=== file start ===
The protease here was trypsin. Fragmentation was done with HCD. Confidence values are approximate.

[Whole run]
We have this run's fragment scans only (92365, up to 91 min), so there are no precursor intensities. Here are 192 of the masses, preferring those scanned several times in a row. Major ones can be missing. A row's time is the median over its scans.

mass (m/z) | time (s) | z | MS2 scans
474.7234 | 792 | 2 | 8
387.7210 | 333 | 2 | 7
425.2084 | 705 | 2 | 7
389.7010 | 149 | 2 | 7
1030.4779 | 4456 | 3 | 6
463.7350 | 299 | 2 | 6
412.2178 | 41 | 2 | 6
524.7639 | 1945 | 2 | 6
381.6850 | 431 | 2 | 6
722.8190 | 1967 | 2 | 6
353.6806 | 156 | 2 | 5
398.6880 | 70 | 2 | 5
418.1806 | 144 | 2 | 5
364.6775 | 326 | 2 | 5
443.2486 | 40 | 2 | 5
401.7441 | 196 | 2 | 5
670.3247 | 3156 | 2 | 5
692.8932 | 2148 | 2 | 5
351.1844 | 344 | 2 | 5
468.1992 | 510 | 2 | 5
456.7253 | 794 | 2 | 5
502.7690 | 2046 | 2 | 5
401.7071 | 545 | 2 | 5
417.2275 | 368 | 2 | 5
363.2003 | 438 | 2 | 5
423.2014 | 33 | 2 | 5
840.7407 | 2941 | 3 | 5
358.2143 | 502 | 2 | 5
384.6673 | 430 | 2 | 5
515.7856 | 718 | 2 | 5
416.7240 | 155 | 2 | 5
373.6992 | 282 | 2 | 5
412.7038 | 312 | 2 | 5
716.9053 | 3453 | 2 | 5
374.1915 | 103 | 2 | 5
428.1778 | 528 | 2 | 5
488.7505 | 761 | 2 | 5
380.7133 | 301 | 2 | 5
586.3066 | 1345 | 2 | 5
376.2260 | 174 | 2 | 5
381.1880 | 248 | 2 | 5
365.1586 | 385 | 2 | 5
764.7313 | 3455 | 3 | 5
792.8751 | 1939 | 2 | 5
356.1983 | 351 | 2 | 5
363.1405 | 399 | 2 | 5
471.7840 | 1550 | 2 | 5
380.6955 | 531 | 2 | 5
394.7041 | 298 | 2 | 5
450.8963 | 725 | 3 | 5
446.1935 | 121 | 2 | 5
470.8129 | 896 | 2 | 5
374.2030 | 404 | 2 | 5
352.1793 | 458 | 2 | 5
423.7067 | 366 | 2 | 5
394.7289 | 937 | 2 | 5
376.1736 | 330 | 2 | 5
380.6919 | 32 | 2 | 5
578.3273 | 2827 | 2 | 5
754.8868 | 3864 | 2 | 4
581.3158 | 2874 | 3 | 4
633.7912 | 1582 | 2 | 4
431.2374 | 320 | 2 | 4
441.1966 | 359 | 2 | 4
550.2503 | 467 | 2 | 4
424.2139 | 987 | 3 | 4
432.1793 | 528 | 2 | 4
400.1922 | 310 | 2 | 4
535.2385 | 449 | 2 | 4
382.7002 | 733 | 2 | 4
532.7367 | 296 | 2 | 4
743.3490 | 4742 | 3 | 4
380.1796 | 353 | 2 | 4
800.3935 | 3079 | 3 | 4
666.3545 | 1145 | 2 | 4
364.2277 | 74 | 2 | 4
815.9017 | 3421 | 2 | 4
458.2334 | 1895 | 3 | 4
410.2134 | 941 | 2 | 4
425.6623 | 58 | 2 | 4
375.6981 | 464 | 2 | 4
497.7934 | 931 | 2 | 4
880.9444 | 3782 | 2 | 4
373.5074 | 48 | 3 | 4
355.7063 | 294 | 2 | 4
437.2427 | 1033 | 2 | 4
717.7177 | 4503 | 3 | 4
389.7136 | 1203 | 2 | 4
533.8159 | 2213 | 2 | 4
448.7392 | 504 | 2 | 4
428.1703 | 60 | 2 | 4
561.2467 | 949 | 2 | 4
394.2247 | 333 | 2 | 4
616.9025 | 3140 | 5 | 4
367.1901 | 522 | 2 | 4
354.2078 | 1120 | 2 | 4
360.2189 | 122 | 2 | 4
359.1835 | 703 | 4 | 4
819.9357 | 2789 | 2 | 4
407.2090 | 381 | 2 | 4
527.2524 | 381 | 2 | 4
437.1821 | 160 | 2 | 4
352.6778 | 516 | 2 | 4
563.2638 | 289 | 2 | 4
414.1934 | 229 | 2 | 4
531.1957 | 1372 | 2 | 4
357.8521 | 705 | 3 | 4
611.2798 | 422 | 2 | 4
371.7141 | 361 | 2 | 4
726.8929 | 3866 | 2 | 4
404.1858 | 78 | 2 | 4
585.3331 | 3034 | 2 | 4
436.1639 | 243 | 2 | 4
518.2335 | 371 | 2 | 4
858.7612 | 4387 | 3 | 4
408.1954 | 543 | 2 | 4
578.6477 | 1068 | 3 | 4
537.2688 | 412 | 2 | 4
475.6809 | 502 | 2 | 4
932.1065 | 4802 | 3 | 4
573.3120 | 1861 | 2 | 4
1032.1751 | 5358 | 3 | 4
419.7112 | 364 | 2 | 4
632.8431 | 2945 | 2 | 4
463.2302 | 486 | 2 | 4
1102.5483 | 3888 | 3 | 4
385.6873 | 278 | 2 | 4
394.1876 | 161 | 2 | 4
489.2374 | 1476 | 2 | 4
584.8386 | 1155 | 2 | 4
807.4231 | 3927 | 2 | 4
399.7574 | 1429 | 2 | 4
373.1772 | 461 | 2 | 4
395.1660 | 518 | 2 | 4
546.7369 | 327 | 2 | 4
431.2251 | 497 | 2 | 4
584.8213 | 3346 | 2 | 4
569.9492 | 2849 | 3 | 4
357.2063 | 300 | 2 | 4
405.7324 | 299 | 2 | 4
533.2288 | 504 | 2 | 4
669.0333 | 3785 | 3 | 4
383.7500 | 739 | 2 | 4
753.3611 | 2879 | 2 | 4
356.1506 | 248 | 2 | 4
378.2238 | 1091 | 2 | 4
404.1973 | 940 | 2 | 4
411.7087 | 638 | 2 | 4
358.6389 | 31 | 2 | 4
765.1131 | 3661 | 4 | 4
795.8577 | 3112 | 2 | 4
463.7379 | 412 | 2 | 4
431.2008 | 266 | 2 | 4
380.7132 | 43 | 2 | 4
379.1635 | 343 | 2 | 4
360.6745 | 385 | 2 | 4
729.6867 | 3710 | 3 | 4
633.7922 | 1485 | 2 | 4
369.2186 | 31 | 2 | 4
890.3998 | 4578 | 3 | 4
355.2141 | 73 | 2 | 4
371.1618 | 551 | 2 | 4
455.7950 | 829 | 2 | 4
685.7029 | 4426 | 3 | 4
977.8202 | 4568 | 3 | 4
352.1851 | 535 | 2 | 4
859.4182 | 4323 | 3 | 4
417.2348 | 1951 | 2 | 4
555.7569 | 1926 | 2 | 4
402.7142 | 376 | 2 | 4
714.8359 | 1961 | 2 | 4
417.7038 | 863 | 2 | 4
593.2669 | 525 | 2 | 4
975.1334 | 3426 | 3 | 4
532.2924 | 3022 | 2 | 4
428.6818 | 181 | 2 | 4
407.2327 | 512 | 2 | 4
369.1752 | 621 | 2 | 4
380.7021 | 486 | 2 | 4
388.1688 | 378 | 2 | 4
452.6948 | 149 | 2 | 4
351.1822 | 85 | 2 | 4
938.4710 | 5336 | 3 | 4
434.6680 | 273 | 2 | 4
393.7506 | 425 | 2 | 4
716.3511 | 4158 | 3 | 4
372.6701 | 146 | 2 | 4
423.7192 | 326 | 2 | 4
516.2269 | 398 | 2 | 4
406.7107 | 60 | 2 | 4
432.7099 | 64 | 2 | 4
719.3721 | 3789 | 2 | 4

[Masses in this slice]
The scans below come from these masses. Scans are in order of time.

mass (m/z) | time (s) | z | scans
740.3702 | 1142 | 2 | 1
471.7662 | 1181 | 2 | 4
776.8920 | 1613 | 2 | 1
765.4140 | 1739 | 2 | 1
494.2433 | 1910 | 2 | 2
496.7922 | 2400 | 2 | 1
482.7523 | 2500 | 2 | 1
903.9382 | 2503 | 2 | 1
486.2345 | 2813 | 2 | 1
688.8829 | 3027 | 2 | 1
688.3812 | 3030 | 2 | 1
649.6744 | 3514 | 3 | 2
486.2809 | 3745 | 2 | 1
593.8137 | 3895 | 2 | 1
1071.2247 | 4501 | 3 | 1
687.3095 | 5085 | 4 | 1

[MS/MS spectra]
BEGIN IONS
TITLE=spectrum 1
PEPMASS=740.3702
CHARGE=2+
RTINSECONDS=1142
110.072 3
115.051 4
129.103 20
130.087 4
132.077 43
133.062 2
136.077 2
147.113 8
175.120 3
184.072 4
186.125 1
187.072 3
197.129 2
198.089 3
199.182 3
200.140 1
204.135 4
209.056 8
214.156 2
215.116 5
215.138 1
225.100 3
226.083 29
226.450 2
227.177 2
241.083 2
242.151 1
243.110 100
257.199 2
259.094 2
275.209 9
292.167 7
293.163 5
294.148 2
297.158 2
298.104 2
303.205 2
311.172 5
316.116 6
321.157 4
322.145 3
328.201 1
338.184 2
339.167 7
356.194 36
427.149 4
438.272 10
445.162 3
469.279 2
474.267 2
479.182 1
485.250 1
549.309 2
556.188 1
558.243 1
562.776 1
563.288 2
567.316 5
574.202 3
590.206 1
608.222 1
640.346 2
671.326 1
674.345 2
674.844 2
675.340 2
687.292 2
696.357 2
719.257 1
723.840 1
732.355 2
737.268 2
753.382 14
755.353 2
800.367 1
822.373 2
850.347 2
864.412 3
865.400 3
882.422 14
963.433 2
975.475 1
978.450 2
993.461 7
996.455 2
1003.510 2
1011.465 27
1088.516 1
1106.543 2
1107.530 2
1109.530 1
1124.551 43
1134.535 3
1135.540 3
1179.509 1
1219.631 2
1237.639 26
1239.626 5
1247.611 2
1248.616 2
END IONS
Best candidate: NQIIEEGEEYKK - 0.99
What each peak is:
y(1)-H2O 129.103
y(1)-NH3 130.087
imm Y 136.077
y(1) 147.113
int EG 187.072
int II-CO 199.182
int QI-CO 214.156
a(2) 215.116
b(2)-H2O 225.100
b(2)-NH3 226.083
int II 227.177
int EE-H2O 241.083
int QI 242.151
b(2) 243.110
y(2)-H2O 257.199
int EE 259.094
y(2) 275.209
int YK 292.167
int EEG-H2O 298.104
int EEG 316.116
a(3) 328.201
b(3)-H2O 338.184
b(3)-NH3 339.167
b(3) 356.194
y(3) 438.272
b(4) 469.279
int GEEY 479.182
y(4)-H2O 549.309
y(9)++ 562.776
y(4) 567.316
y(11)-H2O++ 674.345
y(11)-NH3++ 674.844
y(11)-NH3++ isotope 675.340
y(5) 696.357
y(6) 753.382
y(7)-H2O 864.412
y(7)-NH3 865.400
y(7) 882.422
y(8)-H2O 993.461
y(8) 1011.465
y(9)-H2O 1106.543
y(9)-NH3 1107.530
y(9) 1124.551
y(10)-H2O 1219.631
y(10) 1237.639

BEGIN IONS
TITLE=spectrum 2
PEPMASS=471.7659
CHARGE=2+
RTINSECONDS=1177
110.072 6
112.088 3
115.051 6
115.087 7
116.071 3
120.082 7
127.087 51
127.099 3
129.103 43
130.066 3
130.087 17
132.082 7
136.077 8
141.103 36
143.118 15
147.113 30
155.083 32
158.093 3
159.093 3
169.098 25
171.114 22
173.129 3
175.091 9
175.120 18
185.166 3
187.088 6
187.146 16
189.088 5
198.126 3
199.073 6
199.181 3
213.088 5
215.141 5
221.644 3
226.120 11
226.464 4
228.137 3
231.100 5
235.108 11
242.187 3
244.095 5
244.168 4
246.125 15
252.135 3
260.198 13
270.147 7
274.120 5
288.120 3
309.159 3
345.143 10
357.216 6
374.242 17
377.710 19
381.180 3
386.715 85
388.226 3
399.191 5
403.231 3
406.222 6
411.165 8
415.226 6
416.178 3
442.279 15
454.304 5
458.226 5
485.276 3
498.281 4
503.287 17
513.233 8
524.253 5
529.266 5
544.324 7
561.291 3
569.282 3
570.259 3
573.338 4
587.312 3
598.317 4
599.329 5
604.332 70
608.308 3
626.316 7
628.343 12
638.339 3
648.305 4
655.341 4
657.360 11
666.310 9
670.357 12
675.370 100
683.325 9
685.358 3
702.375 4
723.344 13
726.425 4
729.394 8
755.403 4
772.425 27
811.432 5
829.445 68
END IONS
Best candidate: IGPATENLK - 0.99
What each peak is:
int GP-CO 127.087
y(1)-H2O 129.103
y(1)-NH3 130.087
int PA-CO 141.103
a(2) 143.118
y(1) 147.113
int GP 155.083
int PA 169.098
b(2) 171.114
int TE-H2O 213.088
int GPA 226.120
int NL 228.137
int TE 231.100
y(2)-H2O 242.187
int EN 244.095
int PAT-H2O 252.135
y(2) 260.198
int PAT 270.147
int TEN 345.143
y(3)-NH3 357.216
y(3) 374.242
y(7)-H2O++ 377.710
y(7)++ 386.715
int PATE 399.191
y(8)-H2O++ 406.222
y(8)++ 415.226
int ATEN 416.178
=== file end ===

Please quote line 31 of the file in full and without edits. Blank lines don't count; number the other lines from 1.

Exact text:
840.7407 | 2941 | 3 | 5